Niccoló Machiavelli (1469-1527), Italian political thinker and historical figure best remembered for his masterpiece, The Prince (written in 1513, but published posthumously in 1532). Machiavelli is considered one of the great early analyzers of political power.
Niccolo Machiavelli was born on May 3, 1469, in Florence, Italy. His father, Bernardo belonged to an impoverished branch of an influential old Florentine family. Bernardo was a lawyer and he had a small personal library that included books by Greek and Roman philosophers and volumes of Italian history. Bernardo died in 1500, Machiavelli's mother, Bartolomea de' Nelli, had died in 1496.
As a thinker Machiavelli belonged to an entire school of Florentine intellectuals concerned with an examination of political and historical problems. His important writings were composed after 1512 when he was accused of conspiracy in 1513. The Medici family had returned to power and had ended the Florentine Republic. Lorenzo de' Medici fired Machiavelli who had held the office of Secretary under the previous government. He was suspected of plotting against the Medici, jailed, even tortured, and exiled. Machiavelli found himself unemployed after years of patriotic service, and spent most of his remaining years in producing his major works. He achieved some fame as a historian and playwright, but with The Prince he hoped to regain political favor. It tells how to gain, maintain, and centralize power.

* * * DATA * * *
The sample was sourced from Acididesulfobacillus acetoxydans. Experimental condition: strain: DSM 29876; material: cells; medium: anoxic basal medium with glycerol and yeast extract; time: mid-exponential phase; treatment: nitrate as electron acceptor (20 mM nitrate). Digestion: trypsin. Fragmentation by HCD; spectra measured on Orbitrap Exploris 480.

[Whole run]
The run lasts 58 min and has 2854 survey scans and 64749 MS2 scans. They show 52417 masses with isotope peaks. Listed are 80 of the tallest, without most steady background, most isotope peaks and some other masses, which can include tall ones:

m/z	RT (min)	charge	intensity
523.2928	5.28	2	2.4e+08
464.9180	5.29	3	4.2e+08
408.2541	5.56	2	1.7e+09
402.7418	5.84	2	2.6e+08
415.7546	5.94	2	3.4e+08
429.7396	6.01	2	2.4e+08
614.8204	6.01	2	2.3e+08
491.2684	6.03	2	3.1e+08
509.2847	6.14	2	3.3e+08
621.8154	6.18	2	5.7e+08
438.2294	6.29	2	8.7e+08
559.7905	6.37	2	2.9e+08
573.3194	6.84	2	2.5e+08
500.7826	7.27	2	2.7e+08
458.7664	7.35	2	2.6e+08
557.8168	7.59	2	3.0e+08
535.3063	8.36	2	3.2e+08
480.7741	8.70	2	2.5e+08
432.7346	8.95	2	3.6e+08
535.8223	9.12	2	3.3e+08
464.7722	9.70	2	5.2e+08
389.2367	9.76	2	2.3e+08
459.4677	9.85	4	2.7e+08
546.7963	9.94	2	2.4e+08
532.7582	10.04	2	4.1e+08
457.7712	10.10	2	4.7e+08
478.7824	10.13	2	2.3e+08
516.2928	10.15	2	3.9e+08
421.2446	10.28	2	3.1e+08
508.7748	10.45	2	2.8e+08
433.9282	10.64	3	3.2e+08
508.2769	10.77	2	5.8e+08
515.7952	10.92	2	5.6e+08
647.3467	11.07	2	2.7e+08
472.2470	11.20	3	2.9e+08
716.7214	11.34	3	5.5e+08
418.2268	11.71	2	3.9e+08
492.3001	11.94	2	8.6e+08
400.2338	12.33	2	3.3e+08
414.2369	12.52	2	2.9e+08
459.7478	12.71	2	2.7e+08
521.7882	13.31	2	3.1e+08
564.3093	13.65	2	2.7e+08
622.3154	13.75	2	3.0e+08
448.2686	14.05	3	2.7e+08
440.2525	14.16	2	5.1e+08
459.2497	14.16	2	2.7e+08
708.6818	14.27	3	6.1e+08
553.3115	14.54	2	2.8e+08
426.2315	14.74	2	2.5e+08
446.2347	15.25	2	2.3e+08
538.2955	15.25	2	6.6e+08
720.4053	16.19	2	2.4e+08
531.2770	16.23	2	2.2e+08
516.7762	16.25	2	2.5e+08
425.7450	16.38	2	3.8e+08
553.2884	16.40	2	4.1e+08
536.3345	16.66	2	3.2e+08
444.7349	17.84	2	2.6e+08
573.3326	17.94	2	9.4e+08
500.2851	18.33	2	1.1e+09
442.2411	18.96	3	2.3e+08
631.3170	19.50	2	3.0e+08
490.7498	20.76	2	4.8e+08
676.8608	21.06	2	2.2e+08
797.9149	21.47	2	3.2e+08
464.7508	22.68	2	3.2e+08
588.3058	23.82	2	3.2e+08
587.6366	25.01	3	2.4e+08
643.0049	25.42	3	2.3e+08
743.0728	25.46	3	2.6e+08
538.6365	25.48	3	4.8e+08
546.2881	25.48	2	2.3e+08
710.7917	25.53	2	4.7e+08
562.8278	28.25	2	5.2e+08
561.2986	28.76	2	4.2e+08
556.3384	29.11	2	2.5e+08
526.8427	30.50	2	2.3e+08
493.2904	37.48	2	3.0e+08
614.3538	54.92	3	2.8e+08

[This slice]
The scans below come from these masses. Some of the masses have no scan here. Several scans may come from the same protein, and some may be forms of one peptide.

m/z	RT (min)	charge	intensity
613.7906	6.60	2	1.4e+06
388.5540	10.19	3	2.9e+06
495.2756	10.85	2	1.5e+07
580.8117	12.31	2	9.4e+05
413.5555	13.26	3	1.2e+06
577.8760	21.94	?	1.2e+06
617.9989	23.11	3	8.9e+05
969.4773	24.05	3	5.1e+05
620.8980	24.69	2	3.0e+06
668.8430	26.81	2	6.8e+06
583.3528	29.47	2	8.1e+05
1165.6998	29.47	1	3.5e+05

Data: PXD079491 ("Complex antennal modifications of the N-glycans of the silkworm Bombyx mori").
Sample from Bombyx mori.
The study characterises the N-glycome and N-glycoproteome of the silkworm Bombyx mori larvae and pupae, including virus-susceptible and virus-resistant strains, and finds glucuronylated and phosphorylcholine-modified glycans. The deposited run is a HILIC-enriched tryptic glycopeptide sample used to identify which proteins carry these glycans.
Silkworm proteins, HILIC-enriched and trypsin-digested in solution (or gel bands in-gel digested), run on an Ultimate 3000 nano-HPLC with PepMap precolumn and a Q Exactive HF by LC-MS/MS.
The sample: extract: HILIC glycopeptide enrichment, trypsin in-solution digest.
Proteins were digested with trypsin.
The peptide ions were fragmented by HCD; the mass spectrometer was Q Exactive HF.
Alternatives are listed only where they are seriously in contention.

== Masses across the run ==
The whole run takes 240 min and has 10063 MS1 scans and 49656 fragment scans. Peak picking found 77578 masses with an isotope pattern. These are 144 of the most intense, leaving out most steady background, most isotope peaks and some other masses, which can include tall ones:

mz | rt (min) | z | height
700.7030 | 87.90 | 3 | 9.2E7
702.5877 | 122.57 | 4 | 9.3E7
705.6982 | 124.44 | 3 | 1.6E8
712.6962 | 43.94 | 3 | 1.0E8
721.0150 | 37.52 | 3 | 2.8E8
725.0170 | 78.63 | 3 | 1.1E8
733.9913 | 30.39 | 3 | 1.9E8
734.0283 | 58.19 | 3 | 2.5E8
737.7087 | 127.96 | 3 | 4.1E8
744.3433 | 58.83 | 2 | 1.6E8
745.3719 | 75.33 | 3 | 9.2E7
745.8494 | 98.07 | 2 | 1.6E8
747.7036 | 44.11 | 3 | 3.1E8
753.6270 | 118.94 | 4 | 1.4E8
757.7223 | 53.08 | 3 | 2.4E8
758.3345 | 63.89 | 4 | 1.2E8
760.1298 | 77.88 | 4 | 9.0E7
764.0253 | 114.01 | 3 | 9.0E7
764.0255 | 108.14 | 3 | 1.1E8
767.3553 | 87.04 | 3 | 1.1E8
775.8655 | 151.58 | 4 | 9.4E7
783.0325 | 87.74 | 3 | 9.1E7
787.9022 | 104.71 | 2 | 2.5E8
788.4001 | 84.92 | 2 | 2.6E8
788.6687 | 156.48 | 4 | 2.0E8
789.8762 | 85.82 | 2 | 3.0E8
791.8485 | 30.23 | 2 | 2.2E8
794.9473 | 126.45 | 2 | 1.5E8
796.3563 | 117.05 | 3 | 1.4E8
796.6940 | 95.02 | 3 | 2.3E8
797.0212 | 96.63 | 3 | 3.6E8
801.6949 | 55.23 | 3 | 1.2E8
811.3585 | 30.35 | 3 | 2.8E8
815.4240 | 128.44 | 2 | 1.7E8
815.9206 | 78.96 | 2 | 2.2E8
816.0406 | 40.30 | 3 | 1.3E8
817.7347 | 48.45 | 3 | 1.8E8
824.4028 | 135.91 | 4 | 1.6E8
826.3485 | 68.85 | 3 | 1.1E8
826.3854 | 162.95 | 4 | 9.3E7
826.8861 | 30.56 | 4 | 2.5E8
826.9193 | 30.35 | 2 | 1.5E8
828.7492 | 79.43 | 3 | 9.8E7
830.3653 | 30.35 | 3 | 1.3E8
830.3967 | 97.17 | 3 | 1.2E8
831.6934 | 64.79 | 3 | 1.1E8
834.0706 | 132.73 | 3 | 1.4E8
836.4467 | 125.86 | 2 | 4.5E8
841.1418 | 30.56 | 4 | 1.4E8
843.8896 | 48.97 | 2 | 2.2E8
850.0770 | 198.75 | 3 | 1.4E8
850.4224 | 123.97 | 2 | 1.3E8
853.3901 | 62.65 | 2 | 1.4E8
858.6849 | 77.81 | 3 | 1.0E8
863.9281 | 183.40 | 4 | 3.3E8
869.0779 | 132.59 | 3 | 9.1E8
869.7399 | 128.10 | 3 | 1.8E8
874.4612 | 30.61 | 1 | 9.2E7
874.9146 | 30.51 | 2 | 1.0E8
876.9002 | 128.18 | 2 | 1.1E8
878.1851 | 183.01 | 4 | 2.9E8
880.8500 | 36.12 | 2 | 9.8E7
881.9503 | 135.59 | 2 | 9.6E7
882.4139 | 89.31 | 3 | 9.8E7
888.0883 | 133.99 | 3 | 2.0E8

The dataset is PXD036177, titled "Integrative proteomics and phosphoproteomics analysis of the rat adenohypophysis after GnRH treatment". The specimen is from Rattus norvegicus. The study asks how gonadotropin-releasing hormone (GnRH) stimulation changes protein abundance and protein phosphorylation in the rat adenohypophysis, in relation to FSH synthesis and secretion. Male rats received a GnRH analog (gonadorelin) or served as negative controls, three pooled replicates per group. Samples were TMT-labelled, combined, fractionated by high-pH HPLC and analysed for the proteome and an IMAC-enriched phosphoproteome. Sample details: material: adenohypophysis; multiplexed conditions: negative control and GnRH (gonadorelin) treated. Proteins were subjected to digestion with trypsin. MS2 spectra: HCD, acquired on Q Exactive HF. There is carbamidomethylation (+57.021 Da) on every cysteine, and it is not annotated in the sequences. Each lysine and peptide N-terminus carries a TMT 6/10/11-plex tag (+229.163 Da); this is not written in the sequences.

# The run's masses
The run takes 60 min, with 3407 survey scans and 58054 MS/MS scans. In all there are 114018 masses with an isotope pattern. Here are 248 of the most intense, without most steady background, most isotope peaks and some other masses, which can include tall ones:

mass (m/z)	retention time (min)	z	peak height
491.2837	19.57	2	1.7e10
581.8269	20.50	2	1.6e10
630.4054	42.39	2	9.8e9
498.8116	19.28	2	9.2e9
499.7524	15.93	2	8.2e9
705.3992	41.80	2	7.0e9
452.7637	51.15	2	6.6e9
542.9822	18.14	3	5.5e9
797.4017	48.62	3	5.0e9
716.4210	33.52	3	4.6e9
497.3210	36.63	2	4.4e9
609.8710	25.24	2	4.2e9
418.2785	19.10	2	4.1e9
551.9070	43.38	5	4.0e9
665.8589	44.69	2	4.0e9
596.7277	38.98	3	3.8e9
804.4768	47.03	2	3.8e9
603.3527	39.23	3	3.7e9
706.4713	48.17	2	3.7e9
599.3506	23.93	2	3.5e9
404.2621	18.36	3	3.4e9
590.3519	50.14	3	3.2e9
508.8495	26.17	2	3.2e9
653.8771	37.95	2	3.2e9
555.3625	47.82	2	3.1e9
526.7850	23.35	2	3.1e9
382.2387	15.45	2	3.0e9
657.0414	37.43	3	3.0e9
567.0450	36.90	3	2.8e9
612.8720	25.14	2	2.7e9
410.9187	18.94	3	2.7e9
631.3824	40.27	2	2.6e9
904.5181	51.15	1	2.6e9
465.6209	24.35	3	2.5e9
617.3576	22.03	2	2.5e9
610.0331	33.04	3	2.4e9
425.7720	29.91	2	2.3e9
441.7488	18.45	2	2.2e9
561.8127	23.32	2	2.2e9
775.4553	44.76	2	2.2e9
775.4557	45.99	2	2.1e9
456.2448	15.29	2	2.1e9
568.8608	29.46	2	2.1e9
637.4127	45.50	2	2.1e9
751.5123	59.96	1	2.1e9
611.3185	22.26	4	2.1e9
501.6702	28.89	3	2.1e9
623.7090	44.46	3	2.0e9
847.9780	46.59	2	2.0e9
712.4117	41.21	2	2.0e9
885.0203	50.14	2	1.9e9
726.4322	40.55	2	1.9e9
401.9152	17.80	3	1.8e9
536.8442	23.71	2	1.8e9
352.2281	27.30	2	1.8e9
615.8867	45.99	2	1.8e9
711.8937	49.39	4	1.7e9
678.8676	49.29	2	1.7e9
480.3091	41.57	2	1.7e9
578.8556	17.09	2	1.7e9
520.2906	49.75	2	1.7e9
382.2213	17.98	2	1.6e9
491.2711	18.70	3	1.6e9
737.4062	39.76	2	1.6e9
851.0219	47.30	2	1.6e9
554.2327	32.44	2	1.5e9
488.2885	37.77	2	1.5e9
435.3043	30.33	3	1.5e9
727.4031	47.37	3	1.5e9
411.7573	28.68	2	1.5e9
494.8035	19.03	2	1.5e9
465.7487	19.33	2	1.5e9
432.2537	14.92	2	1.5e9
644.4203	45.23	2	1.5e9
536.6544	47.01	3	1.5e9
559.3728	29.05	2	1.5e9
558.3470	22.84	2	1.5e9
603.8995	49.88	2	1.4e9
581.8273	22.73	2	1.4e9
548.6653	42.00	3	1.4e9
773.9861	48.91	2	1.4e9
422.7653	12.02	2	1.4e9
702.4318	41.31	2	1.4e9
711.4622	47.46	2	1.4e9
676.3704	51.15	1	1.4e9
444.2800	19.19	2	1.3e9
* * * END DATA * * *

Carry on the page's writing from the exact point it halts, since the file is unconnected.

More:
In 1519 Machiavelli was partly reconciled with the Medici and he was given various duties, including writing a history of Florence. When the Medici was deposed in 1527 Machiavelli hoped for a new government post. However, now the republican government distrusted him for his previous association with the Medici.
Machiavelli's political writings became more widely known in the second half of the 16th century. When considered dangerous, they were placed in 1564 on the Church Index of officially banned books. Machiavelli's best known works are Discorsi Sopra La Prima Deca Di Tito Livio (1531, Discourses on the First Ten Books of Titus Livius) The Mandrake(1528) a satirical play and Il Principe (1532, The Prince), whose main theme is that all means may be used in order to maintain authority. The Prince was condemned by the Pope and its viewpoints gave rise to the well-known adjective machiavellian, a synonym for political maneuvers marked by cunning, duplicity, or bad faith. This interpretation of Machiavelli's thought is now being challenged on the grounds that it does not take into account any of his works other than The Prince and does not consider the political situation in Italy when he was writing.
From 1521 to 1525, Machiavelli was employed as a historiographer. Niccolo Machiavelli died in Florence on June 21, 1527.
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